Viewer discretion is advised!

This is a warning to those who may be prone to despair. If you are intending to read the Sunday National piece headlined Alex Salmond writes to FM and Scottish Greens outlining vision for independence, you should at all costs avoid so much as glancing through the below-the-line (BTL) comments lest you find yourself plunged into a Stygian pit of despondency. I made the mistake of skimming the first half-dozen or so and my already rather low mood rapidly worsened.

I woke feeling a bit down this morning because the Saturday evening I’d been very much looking forward to didn’t turn out quite as I anticipated. I was at the show in Perth Concert Hall celebrating the life and musical talent of my sadly missed friend, Gavin Munro. The music was great, as expected. The performances were brilliant, as expected. Unfortunately, the show finished early when bassist Dave Shaw collapsed on stage. I’m happy to say he’s reported to be doing well in Ninewells Hospital. I wish him a full and speedy recovery.

It was not the curtailing of the event that spoiled the evening for me, however. Under the circumstances, it would be beyond churlish to complain even if it had. No! The fly in the ointment was, as ever, people. Specifically, the pig-ignorant bastards who suppose their conversation to be more important than the musicians’ performance. They plagued me! It all started well. I had a front row aisle seat and the adjacent seat remained empty during the first couple of numbers. Then I was joined by two individuals who, having arrived late, proceeded to talk through every song. Needless to say, I was not well-pleased. My younger self might have given full vent to that displeasure. These days I strive for saintly forbearance – outwardly, at least. Inwardly, the language is distinctly not as one would expect of a saint.

Returning after a ‘comfort break’ and having first checked with the attendant as a courtesy, I settled in a seat at the rear of the stalls. All was well until, unbelievably, somebody sat down next to me and immediately engaged in a garrulous exchange with a group in the next row which lasted until the interval. Pretty much the whole of the first half of the show had been spoiled for me by these mindlessly selfish people. Not that they were talking loudly. But the fact that they were talking at all during the performance was enough to get my back up.

Things improved after the interval – at least, until Dave took a dive in the third round. While looking for yet another change of seat I happened on an old friend; the father of one of the acts due to play in the second half. I took the seat next to his which happened to be vacant and we enjoyed a wee catch-up blether until the show restarted. At which point, we both shut up, as is proper. I was able to enjoy what remained of the concert, although the irritation of the early rudeness still niggled.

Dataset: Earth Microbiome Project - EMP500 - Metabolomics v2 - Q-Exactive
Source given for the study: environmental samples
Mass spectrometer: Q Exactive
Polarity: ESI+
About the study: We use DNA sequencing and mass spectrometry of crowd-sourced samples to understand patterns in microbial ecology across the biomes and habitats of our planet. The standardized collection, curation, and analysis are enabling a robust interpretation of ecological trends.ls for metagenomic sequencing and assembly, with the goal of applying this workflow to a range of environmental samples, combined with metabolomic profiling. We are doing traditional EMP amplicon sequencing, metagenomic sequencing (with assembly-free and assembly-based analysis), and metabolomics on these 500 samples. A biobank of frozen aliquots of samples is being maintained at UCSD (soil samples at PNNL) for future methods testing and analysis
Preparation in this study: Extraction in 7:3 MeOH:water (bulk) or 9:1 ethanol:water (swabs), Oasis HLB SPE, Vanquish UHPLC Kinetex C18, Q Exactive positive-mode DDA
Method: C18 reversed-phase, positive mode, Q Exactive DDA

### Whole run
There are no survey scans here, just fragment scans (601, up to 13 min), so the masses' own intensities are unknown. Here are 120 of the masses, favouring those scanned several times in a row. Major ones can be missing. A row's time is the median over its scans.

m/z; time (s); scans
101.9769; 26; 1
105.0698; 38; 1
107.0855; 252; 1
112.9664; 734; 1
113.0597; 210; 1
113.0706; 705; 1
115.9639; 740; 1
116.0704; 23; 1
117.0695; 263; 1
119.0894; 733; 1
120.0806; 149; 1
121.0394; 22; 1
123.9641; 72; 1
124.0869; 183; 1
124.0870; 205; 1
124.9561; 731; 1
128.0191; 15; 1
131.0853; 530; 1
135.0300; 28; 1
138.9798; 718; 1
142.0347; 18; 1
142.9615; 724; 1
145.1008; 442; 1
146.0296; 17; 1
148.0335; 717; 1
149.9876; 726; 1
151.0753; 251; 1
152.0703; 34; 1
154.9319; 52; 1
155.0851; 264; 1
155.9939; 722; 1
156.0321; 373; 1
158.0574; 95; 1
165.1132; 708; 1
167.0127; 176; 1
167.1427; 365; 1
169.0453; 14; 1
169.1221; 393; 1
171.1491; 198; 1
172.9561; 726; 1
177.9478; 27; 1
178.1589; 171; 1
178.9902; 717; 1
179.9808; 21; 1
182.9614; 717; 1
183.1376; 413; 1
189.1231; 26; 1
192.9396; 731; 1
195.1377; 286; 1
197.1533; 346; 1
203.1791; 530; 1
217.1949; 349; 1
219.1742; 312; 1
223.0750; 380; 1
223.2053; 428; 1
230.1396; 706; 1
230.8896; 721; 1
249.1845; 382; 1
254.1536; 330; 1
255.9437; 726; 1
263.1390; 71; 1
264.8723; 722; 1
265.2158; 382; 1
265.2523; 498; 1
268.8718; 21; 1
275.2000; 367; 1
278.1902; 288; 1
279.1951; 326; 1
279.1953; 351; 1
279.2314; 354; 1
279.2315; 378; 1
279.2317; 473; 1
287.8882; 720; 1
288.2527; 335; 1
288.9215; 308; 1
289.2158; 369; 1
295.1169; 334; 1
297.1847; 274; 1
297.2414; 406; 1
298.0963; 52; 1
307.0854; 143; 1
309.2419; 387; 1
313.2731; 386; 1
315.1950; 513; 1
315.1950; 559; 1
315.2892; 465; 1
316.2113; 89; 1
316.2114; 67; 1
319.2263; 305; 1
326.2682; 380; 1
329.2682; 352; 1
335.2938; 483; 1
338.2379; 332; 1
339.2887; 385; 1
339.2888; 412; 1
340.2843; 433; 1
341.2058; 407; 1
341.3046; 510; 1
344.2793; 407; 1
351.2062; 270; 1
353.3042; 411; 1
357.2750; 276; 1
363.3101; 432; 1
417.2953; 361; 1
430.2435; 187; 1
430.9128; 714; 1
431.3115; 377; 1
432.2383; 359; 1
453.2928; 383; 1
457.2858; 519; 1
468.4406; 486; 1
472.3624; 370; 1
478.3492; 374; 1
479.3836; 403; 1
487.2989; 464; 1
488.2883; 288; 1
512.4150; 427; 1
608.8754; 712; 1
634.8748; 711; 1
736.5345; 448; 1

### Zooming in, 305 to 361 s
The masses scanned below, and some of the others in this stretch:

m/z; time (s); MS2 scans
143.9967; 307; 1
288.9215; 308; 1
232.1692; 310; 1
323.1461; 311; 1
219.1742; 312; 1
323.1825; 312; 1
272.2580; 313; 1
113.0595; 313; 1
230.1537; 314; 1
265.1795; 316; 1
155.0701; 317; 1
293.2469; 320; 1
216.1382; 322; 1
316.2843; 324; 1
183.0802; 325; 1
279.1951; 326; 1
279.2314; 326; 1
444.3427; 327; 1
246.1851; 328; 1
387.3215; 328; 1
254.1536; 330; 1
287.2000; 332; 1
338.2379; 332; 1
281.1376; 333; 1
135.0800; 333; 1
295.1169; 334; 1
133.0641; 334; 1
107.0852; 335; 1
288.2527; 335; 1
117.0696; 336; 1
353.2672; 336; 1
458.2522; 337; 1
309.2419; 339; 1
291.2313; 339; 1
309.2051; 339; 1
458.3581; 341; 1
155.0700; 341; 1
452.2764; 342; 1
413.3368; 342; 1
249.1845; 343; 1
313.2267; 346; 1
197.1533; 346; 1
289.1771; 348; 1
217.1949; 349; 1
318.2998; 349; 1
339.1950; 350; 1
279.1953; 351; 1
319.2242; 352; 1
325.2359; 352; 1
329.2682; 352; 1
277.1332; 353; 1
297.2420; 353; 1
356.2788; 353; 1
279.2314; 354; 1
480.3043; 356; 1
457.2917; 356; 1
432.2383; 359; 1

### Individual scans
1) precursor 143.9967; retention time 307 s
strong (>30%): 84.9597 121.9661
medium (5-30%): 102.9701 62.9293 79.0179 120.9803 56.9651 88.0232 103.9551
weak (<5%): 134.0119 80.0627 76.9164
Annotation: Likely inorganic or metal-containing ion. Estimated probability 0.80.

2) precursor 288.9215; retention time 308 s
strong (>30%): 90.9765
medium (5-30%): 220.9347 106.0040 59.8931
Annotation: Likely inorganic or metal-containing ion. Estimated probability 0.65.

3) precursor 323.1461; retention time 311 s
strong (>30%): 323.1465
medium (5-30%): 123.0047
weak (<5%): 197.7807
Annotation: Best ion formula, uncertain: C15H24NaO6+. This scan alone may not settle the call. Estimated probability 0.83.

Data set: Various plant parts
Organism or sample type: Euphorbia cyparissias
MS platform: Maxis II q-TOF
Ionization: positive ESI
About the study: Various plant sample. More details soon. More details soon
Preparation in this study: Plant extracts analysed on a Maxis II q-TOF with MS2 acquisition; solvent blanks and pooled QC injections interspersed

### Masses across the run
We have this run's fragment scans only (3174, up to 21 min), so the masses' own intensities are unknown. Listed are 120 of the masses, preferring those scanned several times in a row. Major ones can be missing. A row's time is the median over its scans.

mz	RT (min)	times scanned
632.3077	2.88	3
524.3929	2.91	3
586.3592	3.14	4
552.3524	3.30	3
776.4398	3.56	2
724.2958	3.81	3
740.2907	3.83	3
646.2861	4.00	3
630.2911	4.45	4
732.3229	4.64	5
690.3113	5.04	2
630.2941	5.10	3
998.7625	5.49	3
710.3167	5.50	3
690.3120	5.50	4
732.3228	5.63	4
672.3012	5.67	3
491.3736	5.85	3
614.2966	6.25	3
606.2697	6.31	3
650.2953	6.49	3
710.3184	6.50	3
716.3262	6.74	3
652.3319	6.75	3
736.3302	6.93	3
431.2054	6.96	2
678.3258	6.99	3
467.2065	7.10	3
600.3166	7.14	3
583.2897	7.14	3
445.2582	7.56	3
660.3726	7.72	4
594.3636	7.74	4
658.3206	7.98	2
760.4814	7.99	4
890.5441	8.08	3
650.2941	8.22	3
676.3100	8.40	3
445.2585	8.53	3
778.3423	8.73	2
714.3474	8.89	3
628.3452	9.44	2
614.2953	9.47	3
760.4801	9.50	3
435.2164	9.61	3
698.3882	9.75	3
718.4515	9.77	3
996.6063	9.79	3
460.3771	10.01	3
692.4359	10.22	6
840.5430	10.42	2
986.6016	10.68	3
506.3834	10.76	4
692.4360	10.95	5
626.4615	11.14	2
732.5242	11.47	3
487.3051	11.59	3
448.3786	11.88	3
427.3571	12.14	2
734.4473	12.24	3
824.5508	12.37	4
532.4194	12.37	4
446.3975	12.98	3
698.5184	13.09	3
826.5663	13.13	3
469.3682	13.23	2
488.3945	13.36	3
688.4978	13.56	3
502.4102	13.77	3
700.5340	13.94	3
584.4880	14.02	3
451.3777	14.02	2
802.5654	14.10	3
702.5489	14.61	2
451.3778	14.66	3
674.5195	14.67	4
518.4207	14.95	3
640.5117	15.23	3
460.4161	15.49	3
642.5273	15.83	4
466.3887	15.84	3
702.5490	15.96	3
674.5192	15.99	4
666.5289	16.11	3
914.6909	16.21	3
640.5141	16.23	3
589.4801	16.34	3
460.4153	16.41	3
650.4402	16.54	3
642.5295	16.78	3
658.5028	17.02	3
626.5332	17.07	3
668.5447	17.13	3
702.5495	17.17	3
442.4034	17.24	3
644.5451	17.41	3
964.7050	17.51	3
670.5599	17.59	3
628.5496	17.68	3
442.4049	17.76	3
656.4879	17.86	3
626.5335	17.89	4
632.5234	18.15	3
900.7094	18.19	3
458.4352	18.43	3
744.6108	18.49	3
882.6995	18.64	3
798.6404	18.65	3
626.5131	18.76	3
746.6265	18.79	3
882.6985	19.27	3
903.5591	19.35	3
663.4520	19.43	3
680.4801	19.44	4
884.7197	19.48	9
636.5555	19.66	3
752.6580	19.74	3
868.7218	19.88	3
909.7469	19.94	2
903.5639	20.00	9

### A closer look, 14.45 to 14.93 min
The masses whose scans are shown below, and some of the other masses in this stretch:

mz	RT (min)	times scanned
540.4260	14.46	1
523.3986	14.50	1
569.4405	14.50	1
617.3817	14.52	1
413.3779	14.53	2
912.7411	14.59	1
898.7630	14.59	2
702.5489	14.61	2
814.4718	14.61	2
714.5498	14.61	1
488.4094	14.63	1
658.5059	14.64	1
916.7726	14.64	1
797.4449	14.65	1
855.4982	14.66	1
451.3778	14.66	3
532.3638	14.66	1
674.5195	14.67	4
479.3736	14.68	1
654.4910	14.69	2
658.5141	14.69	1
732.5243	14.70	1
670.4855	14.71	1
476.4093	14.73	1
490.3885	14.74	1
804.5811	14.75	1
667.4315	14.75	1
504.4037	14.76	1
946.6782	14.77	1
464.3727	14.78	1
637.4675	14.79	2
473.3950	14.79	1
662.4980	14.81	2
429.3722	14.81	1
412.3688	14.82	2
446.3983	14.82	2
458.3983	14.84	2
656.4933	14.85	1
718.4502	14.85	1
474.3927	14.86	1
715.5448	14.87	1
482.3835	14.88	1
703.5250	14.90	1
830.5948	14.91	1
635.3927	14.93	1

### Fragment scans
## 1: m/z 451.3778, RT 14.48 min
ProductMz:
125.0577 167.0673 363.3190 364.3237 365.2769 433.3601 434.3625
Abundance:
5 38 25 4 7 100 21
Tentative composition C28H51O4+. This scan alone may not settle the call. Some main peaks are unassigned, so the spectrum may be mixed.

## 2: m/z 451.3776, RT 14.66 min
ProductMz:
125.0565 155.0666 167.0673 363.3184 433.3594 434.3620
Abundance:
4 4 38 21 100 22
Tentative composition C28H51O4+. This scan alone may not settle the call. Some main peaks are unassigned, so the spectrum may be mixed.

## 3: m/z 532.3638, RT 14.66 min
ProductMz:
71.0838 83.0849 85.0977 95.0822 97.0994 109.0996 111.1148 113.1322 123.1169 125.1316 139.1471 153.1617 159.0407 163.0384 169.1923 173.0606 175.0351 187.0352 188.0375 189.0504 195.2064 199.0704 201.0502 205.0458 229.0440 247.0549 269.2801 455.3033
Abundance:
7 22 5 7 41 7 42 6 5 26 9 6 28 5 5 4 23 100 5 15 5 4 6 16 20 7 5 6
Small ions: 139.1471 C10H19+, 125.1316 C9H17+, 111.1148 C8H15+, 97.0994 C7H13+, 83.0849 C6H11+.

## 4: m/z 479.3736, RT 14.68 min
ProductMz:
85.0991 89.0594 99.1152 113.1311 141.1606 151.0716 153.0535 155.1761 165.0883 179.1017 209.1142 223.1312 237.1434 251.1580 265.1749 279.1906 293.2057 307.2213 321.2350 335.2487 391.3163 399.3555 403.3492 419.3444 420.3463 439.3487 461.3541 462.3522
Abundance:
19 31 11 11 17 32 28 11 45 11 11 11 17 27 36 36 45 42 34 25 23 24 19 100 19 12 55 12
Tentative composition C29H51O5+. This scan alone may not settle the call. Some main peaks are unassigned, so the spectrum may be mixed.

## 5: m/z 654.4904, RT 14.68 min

All of this set the mood for my perusal of the Sunday National this morning – having first checked up on Dave Shaw and been assured that he was okay. The article mentioned above immediately drew my attention as I continue to hope that something significant might come from the Alba Party conference this weekend. I was naturally interested to find out what Alex Salmond was saying. It was not what I hoped for. His letter is a much needed and very welcome prod in the ribs for Humza Yousaf and the SNP, no doubt. I have issues with his suggestion for the coming Westminster election – of which more later – but the man makes serious points worthy of mature discussion. Not that you would know from reading those BTL comments. At the risk of ruining a few breakfasts, I’ll give just one mercifully if inadequately brief example by way of illustration.

Bloody fed up of him and his ego. Did he not notice folk didnt [sic] elect him.

Mature discussion this is not! Regrettably, it is all too typical of the reaction from SNP loyalists when Alex Salmond speaks. Distressingly, this comment characterises much of the discourse around the constitutional issue. Scant attention is paid to what is said. The focus is entirely on who is saying it. A veritable cornucopia of wisdom and genius might flow from Alex Salmond’s mouth and idiots like the one quoted would discount all of it for the sake of some sub-playground-level sniping at the man. Not so much the seething cockpit of adult political debate as the shoddy sandpit of petulant toddler squabbling.

I despair! I’m sure many others feel the same when confronted with this kind of puerile insult to the human intellect. The pity is that there is no cure for it. Rather, the only remedy for such inane tribalism rests with the individuals guilty of promulgating it. And they are all oblivious to their own tribalism. It’s always the other that’s being tribal. Tribalism is rife and worsening while all those doing it declare themselves 100% innocent. I despair!